Posted: March 27, 2011 by slindauer2010 in Uncategorized
LIBYA‘S BLOOD FOR OIL: THE VAMPIRE WAR
Who are we kidding? The United States, Britain and NATO don’t care about bombing civilians to contain rebellion. Their militaries bomb civilians every day without mercy. They have destroyed most of the community infrastructure of Iraq and Afghanistan before turning their sights on Libya. So what’s really going on here?
According to the CIA, the following never happened…
Last October, US oil giants— Chevron and Occidental Petroleum— made a surprising decision to pull out of Libya, while China, Germany and Italy stayed on, signing major contracts with Gadhaffi’s government. As the U.S. Asset who started negotiations for the Lockerbie Trial with Libyan diplomats, I had close ties to Libya’s U.N. Mission from 1995 to 2003. Given my long involvement in the Lockerbie saga, I have continued to enjoy special access to high level intelligence gossip on Libya.
Last summer that gossip got juicy!
About July, I started hearing that Gadhaffi was exerting heavy pressure on U.S. and British oil companies to cough up special fees and kick backs to cover the costs of Libya’s reimbursement to the families of Pan Am 103. Payment of damages for the Lockerbie bombing had been one of the chief conditions for ending U.N. sanctions on Libya that ran from 1992 until 2003. And of course the United Nations forced Gadhaffi to hand over two Libyan men for a special trial at The Hague, though everybody credible was fully conscious of Libya’s innocence in the Lockerbie affair. (Only ignorant politicians trying to score publicity points say otherwise.)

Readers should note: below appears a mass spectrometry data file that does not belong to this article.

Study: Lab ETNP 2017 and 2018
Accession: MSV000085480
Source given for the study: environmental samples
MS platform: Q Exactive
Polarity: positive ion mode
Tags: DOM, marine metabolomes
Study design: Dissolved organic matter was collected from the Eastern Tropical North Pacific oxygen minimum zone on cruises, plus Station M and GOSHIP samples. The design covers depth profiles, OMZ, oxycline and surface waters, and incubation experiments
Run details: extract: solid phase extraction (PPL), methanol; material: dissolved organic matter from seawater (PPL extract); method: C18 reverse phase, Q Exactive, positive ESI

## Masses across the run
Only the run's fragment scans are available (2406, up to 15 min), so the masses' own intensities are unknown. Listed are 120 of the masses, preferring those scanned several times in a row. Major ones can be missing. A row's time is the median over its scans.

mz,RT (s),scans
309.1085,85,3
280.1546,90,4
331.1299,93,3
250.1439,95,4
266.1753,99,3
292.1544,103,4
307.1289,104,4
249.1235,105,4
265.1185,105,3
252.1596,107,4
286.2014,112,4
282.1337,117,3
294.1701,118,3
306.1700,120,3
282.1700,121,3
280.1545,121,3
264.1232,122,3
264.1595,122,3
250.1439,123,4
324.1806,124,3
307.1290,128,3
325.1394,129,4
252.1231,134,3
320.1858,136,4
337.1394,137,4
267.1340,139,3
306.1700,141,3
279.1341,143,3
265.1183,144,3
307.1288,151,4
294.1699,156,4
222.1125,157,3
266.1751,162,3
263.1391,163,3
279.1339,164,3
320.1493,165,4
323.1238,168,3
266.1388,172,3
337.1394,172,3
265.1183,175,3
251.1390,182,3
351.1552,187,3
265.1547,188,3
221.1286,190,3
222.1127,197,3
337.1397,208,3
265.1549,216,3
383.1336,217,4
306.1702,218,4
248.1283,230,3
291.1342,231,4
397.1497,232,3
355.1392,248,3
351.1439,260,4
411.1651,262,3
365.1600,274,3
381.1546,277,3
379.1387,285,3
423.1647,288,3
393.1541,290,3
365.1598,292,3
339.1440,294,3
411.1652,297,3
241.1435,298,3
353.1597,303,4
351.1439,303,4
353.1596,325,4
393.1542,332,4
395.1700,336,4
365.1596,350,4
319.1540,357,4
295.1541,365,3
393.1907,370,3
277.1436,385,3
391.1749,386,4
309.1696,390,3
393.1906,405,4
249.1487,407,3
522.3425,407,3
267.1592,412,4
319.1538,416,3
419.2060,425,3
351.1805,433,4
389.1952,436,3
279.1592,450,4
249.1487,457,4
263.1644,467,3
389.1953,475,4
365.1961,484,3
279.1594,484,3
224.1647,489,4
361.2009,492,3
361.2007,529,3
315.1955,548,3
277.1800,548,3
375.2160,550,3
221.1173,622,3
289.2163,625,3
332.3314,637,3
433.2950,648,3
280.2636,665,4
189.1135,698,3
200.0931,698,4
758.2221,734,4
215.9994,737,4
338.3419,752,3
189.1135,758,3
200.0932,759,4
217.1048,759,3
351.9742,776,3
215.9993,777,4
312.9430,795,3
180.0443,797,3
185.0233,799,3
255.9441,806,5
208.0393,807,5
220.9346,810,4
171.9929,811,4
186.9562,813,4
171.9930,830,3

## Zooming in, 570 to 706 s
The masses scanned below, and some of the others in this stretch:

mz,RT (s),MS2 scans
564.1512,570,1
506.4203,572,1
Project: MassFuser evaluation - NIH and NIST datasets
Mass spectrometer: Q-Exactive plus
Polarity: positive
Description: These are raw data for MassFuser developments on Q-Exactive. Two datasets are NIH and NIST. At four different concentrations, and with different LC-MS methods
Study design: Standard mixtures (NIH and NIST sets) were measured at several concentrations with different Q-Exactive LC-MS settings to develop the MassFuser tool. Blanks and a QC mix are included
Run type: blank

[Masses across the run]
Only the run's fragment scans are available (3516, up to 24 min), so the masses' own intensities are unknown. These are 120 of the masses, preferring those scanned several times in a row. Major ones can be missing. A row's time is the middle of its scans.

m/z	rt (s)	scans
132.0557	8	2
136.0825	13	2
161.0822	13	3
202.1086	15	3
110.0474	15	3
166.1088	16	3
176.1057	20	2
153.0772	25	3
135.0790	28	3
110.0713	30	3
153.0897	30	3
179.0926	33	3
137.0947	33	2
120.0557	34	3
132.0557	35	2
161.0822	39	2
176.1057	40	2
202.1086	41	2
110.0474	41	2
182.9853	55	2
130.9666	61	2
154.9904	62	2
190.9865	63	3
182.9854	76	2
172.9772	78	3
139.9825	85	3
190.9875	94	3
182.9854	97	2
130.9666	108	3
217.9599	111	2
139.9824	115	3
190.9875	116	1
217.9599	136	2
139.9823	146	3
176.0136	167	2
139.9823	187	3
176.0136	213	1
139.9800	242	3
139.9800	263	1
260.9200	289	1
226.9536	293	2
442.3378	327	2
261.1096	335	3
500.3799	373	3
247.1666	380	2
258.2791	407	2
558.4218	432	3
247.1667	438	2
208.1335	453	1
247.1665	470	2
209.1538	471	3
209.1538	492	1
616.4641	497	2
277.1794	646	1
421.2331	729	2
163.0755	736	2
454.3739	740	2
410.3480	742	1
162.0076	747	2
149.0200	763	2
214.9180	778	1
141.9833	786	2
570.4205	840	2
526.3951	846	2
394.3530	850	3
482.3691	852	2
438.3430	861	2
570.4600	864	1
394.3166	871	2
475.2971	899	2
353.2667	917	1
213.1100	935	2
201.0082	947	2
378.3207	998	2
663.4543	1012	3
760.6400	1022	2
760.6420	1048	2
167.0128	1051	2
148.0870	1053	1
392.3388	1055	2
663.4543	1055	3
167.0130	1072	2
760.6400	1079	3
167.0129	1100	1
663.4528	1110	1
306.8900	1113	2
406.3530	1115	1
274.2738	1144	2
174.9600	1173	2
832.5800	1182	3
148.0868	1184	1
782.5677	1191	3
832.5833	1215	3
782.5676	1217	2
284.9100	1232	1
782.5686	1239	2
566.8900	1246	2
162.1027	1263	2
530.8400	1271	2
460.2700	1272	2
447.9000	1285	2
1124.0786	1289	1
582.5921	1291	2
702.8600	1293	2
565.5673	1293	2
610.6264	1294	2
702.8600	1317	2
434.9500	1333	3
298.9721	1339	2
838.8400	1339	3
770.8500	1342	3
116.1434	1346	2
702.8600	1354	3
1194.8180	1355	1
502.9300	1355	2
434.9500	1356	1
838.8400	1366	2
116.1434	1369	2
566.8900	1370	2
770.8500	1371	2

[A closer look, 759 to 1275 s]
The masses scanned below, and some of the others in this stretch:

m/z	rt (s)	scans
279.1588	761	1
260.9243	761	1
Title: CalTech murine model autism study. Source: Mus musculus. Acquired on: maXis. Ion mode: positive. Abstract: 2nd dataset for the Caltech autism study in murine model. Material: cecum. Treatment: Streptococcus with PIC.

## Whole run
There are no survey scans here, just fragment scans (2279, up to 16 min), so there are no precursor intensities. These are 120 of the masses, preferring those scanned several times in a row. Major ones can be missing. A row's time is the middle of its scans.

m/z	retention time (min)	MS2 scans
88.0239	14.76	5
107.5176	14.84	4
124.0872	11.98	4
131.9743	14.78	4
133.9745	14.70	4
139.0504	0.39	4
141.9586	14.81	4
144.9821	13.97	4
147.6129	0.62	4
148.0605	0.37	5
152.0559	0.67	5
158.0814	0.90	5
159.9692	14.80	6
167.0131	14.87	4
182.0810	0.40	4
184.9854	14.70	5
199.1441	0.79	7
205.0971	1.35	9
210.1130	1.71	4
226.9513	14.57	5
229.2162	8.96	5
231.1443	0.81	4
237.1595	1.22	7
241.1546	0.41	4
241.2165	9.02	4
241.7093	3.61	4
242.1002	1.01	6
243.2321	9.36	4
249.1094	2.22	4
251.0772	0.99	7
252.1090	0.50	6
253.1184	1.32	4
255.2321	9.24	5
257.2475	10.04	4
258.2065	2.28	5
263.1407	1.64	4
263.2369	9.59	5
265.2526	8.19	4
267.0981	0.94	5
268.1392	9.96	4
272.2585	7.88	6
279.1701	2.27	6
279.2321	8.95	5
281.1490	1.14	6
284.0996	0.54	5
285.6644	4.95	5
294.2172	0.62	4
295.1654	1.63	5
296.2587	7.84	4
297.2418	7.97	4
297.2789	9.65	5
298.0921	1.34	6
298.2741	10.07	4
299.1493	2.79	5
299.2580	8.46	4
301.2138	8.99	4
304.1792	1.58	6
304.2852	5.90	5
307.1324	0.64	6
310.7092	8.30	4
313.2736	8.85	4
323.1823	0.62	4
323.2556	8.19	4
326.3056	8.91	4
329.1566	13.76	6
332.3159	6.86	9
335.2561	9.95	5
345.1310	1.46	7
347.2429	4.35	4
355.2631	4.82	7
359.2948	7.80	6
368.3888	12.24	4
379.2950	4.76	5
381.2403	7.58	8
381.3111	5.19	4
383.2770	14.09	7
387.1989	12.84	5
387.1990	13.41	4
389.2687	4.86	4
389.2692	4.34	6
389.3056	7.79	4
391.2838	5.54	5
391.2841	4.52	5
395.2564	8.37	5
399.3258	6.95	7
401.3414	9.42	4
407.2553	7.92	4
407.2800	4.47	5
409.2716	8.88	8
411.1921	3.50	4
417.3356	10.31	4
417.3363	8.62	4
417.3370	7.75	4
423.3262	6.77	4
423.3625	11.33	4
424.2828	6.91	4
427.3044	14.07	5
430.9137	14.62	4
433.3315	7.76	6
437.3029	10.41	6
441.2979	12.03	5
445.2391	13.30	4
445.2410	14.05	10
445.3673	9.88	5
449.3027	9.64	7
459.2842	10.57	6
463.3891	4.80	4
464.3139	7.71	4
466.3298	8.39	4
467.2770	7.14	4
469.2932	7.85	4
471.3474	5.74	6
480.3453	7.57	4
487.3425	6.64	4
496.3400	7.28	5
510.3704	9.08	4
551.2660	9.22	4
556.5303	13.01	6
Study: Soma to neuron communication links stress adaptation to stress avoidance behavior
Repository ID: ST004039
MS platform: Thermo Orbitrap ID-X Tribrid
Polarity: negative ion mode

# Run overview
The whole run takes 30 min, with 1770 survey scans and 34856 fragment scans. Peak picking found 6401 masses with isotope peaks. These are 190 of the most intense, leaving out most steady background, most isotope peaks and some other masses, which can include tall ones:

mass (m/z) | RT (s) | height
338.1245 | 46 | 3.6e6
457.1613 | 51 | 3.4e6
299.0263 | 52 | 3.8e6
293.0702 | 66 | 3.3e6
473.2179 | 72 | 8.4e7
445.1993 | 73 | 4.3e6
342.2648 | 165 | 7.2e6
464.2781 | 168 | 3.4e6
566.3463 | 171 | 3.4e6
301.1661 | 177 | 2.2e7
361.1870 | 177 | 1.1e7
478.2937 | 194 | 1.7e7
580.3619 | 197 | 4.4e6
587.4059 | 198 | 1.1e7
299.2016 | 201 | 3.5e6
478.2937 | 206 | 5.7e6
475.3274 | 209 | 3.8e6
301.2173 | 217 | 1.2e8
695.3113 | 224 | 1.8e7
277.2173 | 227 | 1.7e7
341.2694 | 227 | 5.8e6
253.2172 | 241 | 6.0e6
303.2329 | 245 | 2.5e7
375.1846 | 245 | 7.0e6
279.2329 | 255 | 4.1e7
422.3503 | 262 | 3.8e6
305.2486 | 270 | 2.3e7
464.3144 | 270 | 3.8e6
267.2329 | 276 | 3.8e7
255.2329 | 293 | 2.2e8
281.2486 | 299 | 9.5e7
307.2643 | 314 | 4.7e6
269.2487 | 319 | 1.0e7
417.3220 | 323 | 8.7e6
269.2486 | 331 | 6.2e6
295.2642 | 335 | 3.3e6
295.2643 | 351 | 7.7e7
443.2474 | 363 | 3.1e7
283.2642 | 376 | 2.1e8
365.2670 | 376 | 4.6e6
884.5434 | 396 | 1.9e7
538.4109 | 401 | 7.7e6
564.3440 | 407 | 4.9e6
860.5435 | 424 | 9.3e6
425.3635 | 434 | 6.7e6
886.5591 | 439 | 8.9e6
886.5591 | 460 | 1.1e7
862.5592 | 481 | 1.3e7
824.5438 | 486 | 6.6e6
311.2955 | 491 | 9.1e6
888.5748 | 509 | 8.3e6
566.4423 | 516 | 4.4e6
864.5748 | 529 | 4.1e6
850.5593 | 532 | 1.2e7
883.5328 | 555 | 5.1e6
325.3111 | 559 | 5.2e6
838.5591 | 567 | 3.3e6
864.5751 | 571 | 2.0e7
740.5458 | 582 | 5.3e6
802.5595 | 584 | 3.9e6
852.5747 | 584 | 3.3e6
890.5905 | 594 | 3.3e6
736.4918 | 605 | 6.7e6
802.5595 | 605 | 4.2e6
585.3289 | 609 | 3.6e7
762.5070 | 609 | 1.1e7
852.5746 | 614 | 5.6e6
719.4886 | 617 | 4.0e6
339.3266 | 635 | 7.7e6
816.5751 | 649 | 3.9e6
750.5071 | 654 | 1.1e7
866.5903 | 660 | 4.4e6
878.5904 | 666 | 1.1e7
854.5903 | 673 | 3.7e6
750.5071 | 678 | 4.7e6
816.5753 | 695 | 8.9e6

Knowing Gadhaffi as well as I do, I was convinced that he’d done it. He’d bided his time until he could extort compensation from U.S. oil companies. He’s a crafty bastard, extremely intelligent and canny. That’s exactly how he operates. And now he was taking his revenge. As expected, the U.S. was hopping mad about it. Gadhaffi wasn’t playing the game the way the Oil Bloodsuckers wanted. The Vampire of our age—the Oil Industry—roams the earth, sucking the life out of every nation to feed its thirst for profits. Only when they got to Libya, Gadhaffi took on the role of a modern-day Robin Hood, who insisted on replenishing his people for the costs they’d suffered under U.N. sanctions.
Backing up a year earlier, in August 2009 the lone Libyan convicted of the Lockerbie bombing that killed 270 people, Abdelbasset Megrahi, won a compassionate release from Scottish prison. Ostensibly, the British government and Scottish Courts granted Megrahi’s request to die at home with dignity from advance stage cancer—in exchange for dropping a legal appeal packed with embarrassments for the European Courts. The decision to free Megrahi followed shocking revelations of corruption at the special Court of The Hague that handled the Lockerbie Trial. Prosecution witnesses confessed to receiving payments of $4 million each from the United States, in exchange for testimony against Megrahi, a mind-blowing allegation of judicial corruption.